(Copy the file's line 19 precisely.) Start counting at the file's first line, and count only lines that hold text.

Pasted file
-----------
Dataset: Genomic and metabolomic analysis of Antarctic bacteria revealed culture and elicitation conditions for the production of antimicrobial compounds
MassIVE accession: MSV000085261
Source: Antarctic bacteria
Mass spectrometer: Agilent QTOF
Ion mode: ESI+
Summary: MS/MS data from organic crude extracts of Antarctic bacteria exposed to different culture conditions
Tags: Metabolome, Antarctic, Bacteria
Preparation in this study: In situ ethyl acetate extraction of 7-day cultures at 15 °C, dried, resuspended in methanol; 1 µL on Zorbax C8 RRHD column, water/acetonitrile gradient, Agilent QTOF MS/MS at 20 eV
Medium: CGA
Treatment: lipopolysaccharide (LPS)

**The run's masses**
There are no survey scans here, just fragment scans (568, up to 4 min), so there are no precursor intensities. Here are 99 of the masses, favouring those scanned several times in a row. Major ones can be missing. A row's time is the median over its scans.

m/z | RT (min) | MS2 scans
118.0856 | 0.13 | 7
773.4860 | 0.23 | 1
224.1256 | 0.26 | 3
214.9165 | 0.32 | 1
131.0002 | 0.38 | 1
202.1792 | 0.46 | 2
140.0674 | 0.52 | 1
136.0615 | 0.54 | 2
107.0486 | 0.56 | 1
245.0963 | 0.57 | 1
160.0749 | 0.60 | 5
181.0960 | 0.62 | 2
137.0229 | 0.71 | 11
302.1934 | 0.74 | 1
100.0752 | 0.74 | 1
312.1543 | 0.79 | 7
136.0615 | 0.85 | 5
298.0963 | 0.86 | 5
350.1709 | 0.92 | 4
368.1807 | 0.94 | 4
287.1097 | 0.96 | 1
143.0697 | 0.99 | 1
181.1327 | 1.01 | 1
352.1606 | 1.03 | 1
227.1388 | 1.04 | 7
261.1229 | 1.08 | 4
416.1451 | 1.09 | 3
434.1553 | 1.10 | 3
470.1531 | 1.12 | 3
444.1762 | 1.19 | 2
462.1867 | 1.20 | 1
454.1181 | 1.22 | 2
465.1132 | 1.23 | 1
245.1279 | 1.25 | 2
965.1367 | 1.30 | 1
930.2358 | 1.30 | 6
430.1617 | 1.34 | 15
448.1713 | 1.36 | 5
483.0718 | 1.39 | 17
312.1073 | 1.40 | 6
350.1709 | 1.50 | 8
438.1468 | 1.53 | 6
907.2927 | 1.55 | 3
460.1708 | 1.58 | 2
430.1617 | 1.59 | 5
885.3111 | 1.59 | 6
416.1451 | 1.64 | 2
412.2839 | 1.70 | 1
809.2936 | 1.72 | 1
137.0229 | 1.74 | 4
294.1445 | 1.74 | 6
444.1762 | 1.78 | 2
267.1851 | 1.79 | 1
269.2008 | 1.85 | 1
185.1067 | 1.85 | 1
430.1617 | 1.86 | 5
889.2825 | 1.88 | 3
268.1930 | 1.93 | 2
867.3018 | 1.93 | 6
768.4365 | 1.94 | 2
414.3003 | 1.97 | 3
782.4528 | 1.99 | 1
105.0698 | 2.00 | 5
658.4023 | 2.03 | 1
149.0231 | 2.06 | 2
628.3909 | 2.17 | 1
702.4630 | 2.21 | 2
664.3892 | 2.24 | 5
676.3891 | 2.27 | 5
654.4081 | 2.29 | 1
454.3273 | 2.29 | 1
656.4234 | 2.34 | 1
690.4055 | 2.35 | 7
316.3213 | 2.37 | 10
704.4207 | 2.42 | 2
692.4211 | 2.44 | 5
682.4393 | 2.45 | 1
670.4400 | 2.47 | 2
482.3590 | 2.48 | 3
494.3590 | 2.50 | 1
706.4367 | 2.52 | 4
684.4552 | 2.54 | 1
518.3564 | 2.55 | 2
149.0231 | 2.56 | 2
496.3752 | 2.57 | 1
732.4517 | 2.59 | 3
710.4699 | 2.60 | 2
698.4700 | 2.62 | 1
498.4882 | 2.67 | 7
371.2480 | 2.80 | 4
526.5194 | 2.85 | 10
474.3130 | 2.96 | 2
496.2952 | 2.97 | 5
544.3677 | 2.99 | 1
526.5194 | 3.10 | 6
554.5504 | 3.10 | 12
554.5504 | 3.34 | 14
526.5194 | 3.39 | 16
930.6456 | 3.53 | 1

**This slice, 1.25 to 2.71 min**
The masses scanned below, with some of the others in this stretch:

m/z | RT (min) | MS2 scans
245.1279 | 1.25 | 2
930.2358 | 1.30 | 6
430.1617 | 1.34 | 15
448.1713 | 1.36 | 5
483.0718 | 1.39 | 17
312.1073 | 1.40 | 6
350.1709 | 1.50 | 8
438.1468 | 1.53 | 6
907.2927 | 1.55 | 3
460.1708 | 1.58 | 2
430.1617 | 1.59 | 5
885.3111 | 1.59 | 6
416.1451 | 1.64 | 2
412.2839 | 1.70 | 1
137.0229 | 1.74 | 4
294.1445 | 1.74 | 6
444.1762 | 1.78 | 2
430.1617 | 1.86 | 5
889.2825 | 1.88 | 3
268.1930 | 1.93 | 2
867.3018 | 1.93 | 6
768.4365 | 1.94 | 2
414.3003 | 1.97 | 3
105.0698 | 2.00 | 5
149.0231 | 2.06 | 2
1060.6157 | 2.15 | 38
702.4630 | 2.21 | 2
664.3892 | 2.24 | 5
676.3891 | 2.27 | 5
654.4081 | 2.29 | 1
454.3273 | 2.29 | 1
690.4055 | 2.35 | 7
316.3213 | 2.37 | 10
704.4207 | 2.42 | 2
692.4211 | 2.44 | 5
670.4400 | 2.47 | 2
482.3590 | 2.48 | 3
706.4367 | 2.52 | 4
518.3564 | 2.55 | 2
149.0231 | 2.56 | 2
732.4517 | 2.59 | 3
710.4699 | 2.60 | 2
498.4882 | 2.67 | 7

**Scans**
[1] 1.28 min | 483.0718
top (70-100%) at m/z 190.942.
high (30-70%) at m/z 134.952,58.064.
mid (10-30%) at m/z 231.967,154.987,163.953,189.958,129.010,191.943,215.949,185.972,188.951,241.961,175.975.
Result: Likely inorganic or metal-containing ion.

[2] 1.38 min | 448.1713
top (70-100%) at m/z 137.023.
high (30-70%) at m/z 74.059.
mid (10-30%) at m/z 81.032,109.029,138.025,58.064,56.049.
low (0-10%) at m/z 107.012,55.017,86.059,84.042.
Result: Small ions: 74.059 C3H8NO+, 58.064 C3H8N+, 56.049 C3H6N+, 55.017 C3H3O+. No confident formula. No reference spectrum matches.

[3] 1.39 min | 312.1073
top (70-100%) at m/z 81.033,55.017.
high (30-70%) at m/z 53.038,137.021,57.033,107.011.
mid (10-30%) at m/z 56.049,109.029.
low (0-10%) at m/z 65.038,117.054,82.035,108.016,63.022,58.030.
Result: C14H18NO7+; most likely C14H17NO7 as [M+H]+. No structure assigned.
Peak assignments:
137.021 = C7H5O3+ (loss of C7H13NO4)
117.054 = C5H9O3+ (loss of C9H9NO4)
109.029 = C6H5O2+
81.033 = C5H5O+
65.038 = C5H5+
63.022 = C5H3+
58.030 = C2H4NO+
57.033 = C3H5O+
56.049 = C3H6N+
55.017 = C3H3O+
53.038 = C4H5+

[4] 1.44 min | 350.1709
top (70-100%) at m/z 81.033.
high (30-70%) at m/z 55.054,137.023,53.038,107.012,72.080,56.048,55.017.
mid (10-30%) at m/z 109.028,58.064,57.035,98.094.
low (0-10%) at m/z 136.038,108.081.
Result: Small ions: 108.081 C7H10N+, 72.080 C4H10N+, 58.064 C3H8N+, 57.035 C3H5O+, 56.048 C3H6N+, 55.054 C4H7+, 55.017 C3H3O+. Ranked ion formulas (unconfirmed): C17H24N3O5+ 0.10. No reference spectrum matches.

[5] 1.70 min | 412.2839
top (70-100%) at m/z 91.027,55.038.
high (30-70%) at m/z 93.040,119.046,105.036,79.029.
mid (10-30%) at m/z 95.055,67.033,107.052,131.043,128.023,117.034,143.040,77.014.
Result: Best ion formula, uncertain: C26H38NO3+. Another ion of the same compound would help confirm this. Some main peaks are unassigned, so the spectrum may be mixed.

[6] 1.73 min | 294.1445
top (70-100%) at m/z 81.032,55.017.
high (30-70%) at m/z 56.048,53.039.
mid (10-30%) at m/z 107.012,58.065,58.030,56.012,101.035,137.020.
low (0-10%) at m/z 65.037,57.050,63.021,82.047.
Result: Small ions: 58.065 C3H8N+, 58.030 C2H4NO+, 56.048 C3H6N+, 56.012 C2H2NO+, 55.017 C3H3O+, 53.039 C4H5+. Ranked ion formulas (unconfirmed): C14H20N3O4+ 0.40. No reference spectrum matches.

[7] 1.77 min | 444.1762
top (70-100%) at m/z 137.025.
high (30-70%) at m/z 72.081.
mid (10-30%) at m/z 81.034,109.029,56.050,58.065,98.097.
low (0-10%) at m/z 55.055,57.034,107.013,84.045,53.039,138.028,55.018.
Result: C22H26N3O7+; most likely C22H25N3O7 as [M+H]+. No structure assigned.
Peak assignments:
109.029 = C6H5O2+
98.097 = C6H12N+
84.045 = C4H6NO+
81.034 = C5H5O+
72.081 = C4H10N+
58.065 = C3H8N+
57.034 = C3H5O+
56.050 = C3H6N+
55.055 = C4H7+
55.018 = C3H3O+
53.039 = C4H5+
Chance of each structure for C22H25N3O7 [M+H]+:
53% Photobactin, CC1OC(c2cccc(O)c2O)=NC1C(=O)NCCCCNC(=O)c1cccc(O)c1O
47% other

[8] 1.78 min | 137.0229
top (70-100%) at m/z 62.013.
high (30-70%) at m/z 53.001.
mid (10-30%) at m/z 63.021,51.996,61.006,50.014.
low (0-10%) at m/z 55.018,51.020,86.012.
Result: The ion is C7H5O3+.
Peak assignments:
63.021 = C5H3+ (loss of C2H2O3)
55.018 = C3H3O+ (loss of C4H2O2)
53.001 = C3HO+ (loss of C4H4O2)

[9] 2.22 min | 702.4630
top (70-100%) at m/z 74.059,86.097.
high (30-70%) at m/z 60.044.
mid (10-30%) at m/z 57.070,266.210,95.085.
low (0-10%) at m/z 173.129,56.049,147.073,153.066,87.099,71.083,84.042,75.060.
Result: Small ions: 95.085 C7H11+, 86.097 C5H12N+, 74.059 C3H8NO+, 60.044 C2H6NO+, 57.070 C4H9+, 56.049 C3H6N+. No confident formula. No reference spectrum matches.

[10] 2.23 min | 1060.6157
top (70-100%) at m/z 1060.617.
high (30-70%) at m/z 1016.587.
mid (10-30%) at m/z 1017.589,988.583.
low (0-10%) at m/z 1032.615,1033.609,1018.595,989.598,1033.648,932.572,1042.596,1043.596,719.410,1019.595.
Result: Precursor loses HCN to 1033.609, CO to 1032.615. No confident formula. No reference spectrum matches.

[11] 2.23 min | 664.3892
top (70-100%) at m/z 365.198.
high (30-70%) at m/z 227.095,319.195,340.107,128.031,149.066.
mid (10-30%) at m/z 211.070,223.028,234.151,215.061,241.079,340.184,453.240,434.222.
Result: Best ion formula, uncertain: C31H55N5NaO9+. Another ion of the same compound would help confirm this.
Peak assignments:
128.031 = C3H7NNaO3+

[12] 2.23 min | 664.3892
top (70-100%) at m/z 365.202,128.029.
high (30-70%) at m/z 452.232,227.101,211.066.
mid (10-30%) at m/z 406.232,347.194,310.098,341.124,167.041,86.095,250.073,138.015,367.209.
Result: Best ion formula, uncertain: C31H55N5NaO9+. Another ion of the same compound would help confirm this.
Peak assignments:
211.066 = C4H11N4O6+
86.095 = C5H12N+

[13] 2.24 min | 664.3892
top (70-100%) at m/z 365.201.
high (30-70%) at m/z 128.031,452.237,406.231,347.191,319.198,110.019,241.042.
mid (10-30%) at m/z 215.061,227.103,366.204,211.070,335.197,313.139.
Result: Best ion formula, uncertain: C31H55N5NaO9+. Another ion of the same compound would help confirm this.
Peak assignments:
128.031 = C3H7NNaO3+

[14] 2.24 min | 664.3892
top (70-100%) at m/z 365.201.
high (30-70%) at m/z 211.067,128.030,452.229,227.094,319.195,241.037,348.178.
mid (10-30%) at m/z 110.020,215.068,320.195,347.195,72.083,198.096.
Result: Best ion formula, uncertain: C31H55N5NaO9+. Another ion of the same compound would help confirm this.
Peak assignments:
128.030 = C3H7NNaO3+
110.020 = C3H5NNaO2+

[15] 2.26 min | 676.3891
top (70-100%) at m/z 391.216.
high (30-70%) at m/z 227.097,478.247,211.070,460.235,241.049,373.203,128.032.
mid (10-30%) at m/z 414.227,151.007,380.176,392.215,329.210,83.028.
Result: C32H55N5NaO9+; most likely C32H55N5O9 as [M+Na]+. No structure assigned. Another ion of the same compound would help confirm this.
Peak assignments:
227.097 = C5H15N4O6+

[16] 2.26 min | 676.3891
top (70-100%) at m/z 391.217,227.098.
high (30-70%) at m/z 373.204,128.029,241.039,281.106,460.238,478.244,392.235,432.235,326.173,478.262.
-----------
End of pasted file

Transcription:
202.1792 | 0.46 | 2